Research Focus: Using Molecular Genetics to Unravel the Causes of Depression

Avshalom Caspi and his colleagues (Caspi et al., 2003) used a longitudinal study to test whether genetic predispositions might lead some people, but not others, to suffer from depression as a result of environmental stress. Their research focused on a particular gene, the 5-HTT gene, which is known to be important in the production and use of the neurotransmitter serotonin. The researchers focused on this gene because serotonin is known to be important in depression, and because selective serotonin reuptake inhibitors (SSRIs) have been shown to be effective in treating depression.

People who experience stressful life events, for instance involving threat, loss, humiliation, or defeat, are likely to experience depression. But biological-situational models suggest that a person’s sensitivity to stressful events depends on his or her genetic makeup. The researchers therefore expected that people with one type of genetic pattern would show depression following stress to a greater extent than people with a different type of genetic pattern.

The research included a sample of 1,037 adults from Dunedin, New Zealand. Genetic analysis on the basis of DNA samples allowed the researchers to divide the sample into two groups on the basis of the characteristics of their 5-HTT gene. One group had a short version (or allele) of the gene, whereas the other group did not have the short allele of the gene.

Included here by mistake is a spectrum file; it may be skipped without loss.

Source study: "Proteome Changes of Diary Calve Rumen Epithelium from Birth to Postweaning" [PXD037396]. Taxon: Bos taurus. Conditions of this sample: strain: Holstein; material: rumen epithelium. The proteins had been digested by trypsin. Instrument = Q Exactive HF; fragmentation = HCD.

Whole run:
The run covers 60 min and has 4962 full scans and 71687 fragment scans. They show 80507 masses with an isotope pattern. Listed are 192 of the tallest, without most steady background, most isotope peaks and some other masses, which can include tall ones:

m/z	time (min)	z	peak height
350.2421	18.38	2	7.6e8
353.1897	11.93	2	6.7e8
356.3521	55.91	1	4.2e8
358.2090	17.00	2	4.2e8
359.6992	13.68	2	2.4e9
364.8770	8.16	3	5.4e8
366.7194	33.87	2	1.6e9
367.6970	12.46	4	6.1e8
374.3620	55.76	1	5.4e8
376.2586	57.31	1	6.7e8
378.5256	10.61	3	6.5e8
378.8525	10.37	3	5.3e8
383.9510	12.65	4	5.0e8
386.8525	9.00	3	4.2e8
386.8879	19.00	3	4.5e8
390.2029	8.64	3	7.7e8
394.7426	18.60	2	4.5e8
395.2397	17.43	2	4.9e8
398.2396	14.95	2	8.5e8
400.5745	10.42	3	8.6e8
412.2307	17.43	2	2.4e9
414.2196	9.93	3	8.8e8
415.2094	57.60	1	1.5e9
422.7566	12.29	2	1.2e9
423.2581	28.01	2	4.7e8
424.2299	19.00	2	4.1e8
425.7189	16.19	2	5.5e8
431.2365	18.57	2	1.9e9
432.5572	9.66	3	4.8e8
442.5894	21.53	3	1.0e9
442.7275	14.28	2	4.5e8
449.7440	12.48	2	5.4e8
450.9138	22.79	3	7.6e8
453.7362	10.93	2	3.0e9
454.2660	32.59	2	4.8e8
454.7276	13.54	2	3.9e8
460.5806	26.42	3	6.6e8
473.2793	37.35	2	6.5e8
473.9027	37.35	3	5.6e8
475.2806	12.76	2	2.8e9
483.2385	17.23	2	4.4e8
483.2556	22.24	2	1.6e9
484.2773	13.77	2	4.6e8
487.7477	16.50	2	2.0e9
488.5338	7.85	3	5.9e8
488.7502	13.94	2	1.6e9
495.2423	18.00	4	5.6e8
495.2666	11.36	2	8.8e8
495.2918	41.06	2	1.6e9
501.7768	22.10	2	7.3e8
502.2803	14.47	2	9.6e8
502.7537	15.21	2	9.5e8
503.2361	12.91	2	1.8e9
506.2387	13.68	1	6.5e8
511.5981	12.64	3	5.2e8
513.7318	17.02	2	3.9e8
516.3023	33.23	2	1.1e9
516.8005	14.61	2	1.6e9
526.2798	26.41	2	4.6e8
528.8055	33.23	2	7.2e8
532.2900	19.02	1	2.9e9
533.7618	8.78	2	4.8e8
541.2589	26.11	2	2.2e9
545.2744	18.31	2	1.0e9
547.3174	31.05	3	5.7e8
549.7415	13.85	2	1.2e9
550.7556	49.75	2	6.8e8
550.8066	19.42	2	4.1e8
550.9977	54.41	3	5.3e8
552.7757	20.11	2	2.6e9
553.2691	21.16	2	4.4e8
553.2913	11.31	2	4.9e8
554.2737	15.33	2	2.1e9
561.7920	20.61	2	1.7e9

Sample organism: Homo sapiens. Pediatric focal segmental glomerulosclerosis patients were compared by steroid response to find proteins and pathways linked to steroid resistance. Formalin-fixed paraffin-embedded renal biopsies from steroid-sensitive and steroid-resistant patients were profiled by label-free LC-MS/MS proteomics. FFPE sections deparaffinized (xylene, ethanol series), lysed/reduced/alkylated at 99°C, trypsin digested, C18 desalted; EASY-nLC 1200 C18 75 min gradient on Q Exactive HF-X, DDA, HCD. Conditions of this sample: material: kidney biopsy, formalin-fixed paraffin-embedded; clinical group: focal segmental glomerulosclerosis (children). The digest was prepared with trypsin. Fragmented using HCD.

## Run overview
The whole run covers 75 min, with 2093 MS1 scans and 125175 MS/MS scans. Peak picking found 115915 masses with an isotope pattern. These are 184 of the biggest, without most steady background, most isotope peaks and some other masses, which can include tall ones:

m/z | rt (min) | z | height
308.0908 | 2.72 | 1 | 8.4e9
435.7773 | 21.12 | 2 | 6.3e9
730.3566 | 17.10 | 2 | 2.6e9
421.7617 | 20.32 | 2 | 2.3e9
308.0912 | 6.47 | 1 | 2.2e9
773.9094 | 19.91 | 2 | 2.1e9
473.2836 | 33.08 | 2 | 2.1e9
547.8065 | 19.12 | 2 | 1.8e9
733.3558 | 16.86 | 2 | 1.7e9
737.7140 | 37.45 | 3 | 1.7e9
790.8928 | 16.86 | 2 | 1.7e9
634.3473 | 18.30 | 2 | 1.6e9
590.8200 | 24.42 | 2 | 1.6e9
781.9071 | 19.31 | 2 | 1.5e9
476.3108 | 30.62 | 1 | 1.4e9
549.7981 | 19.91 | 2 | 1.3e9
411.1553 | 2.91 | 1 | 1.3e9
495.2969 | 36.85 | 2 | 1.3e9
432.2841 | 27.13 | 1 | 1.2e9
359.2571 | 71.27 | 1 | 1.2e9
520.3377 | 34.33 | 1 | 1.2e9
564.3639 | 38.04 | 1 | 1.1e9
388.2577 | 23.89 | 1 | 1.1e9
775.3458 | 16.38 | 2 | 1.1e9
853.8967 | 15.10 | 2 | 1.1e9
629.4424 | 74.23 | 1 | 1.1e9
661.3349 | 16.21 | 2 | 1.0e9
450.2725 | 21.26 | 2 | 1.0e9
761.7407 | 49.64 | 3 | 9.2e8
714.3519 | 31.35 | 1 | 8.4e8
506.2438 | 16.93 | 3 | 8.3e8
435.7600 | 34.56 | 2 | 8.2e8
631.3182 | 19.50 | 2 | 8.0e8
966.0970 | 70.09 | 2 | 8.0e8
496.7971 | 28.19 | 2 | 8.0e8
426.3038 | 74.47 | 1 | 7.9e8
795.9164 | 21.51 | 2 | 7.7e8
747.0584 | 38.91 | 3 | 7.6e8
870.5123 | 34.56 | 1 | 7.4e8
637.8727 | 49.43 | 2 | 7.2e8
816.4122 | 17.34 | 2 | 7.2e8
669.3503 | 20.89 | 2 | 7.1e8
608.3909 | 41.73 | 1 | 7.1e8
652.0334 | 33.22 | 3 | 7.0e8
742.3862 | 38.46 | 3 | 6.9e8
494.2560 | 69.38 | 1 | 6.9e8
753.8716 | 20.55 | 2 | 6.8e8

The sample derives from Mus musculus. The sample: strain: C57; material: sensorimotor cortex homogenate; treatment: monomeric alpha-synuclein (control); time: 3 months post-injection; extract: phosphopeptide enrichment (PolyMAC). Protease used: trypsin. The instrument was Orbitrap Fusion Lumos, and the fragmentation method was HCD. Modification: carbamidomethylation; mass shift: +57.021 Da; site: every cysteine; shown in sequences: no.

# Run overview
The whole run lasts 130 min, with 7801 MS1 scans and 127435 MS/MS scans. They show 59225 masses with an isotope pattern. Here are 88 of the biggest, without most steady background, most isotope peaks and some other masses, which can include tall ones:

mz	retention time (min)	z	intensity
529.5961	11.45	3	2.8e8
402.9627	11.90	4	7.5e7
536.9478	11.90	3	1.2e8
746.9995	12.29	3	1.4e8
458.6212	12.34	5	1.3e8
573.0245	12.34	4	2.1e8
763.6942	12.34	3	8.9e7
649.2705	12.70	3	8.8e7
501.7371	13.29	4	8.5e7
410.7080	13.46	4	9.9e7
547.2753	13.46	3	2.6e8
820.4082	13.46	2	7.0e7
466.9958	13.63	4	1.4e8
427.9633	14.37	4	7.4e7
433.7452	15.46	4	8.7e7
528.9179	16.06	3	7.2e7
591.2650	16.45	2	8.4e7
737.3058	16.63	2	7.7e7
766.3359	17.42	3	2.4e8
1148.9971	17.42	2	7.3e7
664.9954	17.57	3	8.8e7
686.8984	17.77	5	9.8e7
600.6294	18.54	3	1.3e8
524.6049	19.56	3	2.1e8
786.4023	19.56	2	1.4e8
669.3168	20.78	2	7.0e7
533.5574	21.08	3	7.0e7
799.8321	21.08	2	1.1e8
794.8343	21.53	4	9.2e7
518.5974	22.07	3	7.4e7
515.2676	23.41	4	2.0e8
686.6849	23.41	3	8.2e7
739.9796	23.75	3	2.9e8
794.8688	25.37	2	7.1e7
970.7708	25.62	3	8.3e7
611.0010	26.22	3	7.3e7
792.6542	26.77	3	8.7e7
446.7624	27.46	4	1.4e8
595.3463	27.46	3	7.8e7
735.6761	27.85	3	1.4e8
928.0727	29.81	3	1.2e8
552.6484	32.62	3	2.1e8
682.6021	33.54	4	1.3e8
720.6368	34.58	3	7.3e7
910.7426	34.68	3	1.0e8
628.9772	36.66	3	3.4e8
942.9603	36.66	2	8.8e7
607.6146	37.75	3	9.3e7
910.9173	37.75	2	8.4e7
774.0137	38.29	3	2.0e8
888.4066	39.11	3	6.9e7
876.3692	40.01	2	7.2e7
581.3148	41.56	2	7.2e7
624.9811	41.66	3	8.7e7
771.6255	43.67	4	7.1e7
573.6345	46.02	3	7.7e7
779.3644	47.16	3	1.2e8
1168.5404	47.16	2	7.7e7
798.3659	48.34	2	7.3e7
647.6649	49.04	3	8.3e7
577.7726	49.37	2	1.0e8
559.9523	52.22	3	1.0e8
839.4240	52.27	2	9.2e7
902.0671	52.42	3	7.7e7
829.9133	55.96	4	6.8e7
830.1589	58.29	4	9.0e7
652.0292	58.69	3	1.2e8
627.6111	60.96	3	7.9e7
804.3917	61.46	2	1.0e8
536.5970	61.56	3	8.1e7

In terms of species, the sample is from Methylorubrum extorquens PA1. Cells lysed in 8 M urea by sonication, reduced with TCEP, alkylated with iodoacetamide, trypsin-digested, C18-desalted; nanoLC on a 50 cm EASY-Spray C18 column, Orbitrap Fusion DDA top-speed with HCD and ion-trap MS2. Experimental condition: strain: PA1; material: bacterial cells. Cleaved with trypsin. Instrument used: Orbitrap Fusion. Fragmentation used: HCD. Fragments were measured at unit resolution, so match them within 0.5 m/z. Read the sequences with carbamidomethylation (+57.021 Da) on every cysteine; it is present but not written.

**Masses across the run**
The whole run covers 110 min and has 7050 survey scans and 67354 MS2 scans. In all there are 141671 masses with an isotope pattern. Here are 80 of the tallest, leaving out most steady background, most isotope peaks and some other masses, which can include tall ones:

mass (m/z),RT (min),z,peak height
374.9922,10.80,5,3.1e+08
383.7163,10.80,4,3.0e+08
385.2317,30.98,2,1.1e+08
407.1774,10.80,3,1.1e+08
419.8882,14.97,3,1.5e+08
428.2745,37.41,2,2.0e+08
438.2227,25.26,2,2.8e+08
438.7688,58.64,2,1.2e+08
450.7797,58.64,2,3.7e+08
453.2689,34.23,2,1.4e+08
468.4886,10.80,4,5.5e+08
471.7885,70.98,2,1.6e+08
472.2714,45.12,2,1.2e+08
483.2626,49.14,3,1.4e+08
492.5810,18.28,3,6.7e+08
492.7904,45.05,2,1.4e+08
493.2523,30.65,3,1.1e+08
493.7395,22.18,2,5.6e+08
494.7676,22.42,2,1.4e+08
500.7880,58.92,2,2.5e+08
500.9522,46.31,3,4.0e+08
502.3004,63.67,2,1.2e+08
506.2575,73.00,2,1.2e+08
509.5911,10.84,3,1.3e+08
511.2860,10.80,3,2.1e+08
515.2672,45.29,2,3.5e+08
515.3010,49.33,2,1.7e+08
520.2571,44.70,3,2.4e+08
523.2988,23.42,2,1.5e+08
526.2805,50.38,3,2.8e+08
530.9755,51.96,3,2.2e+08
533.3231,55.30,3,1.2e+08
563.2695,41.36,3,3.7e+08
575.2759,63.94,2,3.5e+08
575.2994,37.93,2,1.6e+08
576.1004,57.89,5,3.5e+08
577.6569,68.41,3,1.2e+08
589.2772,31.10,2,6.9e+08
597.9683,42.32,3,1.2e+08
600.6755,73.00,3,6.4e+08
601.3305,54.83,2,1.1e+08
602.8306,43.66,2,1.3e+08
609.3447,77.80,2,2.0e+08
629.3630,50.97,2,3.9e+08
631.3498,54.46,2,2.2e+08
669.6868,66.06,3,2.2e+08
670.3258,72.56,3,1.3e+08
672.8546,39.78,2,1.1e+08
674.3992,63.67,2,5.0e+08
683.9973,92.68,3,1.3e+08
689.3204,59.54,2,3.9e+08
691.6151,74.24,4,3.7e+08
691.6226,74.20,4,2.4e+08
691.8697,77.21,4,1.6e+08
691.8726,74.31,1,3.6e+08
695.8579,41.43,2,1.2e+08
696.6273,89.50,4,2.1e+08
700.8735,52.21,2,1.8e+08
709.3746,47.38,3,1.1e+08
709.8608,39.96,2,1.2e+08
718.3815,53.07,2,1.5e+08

The participants also completed a measure where they indicated the number and severity of stressful life events that they had experienced over the past five years. The events included employment, financial, housing, health, and relationship stressors. The dependent measure in the study was the level of depression reported by the participant, as assessed using a structured interview test (Robins, Cottler, Bucholtz, & Compton, 1995).

As you can see in Figure 13.11 as the number of stressful experiences the participants reported increased from 0 to 4, depression also significantly increased for the participants with the short version of the gene (top panel). But for the participants who did not have a short allele, increasing stress did not increase depression (bottom panel). Furthermore, for the participants who experienced four stressors over the past five years, 33% of the participants who carried the short version of the gene became depressed, whereas only 17% of participants who did not have the short version did.

Results from Caspi et al. Long description available.

Figure 13.11 Research. [Long Description]